There is no doubt about it, we’ve taken a lot of losses in the last almost thirty years. Part of the trouble, not the solution, is the GOPe, which talks a good game, but if you don’t like their principles, well they’ll find others.

‘Market Capitalism’ is a good place to start, it ain’t; it’s corporatism, rent-seeking, whatever you’d like to call it. It is designed to benefit the rich, the large, often multi-national corporation at the expense of the citizen and the worker. It’s not an accident, it’s a feature. See Elon Musk, or Enron, or many other examples.

For most of this, remember that politics is downstream of culture. Culture is where we need to win the culture wars, not politics. And you know, I think the pendulum has nearly reached the end of its swing and is starting to return. Be prepared, the war has merely begun. Will we win? Nobody knows but does it really matter, as far as I can see, my duty is to do the right thing and do it to the best of my ability, and what will be, will be. And as always, God decides. But we have before, many times.

The Boring Preaching of the Left

Joel Kotkin wrote recently in City Journal on Today’s Cultural Engineers. It’s pretty interesting.

Soviet dictator Joseph Stalin once labeled writers and other creative people “engineers of the soul.” In his passion to control what people saw and read, Stalin both coddled artists and enforced unanimity through the instruments of a police state. Today, fortunately, we don’t face such overt forms of cultural control, but the trends in American and to some extent European mass culture are beginning to look almost Stalinesque in their uniformity. This becomes painfully obvious during awards season, when the tastes and political exigencies of the entertainment industry frequently overpower any sense of popular preferences, or even artistic merit.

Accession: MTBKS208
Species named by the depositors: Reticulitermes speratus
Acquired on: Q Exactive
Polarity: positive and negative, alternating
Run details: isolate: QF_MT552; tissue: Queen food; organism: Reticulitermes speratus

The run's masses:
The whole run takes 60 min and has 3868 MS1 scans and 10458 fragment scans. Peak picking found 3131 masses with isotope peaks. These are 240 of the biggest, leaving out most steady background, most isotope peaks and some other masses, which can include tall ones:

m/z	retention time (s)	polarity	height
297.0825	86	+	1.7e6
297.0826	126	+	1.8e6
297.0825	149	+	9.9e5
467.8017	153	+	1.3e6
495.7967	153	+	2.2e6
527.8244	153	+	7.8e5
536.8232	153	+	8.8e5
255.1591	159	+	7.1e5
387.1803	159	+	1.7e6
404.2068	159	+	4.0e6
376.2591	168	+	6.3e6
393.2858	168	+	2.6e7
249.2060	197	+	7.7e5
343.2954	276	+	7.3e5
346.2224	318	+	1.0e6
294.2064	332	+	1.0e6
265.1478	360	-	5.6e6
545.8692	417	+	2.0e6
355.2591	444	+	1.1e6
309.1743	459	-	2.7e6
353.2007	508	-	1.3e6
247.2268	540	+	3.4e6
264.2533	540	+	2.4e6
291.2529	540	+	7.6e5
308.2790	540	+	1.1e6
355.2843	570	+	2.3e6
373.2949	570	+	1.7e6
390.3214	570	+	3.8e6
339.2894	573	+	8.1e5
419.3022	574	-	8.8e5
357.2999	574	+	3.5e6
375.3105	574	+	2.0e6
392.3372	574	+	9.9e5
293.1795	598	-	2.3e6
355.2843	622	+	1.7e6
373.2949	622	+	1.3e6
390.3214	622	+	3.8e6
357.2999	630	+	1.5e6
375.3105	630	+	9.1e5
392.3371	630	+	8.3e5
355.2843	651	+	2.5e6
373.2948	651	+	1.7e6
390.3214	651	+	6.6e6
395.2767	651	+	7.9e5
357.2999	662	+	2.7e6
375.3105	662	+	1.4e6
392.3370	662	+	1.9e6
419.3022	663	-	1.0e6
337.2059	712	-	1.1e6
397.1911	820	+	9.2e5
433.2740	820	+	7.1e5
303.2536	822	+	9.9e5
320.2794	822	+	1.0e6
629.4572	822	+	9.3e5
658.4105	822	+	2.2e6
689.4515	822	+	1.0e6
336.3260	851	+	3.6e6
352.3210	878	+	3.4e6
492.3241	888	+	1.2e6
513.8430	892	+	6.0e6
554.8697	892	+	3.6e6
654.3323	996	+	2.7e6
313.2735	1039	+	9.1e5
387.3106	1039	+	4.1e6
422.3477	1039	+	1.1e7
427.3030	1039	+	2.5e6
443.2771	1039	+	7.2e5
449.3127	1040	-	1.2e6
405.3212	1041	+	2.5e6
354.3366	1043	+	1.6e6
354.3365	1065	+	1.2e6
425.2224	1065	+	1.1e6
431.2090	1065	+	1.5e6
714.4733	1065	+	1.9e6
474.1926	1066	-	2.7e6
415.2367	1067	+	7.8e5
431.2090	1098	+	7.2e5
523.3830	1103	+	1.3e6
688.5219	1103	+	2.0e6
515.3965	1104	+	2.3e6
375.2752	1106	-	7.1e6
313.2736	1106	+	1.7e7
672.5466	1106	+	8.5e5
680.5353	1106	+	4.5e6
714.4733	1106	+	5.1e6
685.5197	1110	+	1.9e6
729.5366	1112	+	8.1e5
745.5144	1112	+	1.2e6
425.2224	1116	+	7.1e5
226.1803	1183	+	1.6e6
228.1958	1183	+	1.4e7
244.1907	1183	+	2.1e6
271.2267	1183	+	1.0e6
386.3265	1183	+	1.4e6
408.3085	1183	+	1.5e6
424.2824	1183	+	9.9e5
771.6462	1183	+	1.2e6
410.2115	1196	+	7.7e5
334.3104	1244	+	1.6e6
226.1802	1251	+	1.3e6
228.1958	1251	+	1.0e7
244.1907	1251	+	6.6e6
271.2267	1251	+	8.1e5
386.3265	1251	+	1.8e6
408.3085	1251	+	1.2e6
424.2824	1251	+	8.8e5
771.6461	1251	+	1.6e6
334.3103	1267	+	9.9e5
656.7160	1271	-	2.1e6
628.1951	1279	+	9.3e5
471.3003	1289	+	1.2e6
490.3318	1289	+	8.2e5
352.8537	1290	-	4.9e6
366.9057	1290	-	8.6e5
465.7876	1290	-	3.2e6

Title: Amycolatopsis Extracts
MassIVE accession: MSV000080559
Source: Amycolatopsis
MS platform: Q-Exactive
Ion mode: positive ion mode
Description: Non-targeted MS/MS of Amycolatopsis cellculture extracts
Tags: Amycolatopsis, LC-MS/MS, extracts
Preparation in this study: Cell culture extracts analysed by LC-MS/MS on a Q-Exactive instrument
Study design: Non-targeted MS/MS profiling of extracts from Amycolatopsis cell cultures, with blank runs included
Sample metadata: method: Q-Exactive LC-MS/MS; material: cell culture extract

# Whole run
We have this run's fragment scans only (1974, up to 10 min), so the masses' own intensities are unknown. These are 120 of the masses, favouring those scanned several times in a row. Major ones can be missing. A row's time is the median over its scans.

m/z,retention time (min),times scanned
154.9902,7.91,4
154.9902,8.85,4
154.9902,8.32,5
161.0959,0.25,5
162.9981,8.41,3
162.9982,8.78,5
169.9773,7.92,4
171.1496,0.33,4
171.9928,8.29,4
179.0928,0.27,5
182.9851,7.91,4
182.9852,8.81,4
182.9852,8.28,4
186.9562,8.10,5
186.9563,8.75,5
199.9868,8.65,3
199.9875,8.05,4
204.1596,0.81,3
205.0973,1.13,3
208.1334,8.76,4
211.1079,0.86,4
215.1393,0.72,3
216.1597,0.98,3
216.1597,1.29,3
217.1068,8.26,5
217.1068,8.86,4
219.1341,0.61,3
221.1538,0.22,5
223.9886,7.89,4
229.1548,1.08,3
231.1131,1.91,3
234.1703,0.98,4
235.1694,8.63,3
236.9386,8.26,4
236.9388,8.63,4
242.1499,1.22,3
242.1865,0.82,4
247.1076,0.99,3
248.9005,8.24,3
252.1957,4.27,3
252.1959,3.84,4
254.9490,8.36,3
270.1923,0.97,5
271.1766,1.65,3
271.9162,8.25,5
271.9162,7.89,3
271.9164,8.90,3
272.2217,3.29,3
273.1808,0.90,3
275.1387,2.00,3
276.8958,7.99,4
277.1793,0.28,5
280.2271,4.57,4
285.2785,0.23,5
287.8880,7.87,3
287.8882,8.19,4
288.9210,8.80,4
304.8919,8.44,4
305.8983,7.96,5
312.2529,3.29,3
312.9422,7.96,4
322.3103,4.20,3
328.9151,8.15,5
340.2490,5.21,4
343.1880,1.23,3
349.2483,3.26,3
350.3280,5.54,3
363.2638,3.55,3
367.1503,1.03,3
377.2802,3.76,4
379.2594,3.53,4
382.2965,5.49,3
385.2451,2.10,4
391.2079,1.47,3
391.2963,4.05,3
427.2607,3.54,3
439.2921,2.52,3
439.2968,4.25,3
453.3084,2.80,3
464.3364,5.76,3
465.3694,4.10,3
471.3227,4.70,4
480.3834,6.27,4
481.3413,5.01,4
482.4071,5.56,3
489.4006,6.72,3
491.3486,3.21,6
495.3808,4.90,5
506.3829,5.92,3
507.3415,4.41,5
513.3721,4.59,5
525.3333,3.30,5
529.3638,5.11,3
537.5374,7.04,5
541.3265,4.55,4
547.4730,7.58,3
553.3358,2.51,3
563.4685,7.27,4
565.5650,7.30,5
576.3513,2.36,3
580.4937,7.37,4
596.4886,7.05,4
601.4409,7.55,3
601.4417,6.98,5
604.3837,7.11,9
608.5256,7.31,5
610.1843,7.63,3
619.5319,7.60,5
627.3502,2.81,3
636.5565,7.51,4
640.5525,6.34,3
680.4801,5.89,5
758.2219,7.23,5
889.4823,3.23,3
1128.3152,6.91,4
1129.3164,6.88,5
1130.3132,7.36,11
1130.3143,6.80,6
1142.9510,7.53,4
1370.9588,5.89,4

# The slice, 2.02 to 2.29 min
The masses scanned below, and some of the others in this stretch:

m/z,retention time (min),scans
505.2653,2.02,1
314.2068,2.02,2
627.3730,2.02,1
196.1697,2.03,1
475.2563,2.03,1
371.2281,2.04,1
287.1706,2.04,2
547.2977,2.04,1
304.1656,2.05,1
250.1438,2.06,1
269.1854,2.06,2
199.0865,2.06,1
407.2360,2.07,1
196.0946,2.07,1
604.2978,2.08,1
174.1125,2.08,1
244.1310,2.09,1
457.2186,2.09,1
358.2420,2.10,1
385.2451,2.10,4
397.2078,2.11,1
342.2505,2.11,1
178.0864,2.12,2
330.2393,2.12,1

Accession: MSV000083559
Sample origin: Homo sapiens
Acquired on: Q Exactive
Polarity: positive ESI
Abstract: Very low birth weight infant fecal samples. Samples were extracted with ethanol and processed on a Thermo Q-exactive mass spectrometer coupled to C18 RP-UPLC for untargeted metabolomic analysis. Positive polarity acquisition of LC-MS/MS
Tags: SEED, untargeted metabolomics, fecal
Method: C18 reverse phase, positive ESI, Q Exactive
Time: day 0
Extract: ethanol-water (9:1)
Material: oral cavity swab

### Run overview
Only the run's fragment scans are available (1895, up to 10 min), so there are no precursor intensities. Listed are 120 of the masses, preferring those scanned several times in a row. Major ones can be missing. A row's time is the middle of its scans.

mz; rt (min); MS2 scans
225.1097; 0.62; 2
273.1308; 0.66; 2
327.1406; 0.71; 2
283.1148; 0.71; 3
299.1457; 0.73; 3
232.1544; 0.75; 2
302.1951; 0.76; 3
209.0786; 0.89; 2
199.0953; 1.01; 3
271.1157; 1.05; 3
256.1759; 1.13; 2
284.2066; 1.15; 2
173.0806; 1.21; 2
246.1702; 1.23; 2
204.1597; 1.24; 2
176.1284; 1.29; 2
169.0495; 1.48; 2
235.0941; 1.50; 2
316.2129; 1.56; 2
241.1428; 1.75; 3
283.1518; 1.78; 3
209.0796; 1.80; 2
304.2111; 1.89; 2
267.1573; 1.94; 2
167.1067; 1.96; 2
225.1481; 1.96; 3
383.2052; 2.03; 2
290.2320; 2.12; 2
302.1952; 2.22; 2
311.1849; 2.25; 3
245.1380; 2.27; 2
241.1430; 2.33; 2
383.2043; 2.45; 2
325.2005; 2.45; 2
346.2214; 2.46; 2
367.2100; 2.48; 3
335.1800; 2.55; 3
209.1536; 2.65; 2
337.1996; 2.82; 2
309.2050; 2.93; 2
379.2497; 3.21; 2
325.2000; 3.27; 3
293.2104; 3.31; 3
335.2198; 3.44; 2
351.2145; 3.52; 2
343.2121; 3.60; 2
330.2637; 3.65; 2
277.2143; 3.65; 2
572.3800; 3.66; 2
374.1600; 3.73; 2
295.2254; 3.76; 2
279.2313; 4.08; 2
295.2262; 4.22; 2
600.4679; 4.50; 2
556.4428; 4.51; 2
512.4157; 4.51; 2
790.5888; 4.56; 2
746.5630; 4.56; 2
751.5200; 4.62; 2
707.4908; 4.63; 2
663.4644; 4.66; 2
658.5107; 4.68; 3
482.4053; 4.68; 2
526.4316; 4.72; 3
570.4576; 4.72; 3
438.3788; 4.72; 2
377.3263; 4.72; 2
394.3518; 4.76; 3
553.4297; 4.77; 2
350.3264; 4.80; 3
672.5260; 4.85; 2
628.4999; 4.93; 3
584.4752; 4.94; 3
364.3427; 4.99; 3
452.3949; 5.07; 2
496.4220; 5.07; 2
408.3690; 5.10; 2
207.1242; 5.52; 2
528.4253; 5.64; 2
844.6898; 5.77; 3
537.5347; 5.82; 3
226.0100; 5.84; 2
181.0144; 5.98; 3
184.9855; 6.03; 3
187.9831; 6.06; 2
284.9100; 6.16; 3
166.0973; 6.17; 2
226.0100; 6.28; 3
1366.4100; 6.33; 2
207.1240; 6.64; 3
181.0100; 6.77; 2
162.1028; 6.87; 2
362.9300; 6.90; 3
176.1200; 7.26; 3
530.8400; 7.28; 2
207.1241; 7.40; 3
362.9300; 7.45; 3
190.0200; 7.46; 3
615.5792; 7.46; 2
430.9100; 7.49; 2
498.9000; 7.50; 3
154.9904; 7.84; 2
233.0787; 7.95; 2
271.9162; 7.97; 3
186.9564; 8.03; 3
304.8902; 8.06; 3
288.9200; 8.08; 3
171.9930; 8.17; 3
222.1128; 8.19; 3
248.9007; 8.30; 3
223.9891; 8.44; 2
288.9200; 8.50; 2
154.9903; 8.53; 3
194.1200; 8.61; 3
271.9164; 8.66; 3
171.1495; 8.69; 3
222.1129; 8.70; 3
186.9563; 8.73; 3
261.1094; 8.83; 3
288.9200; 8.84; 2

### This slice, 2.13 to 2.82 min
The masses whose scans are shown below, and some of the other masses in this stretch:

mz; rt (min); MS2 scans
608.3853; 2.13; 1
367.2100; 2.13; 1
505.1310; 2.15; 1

Our cultural climate has become depressingly monochromatic. Award ceremonies, once a largely nonpolitical experience, have become reflecting pools for preening progressive artistes. Those emceeing the awards must be as politically pure as possible—sorry, Kevin Hart—and those winning acclaim get the best press if, besides thanking their producers and agents, they take a shot at Donald Trump.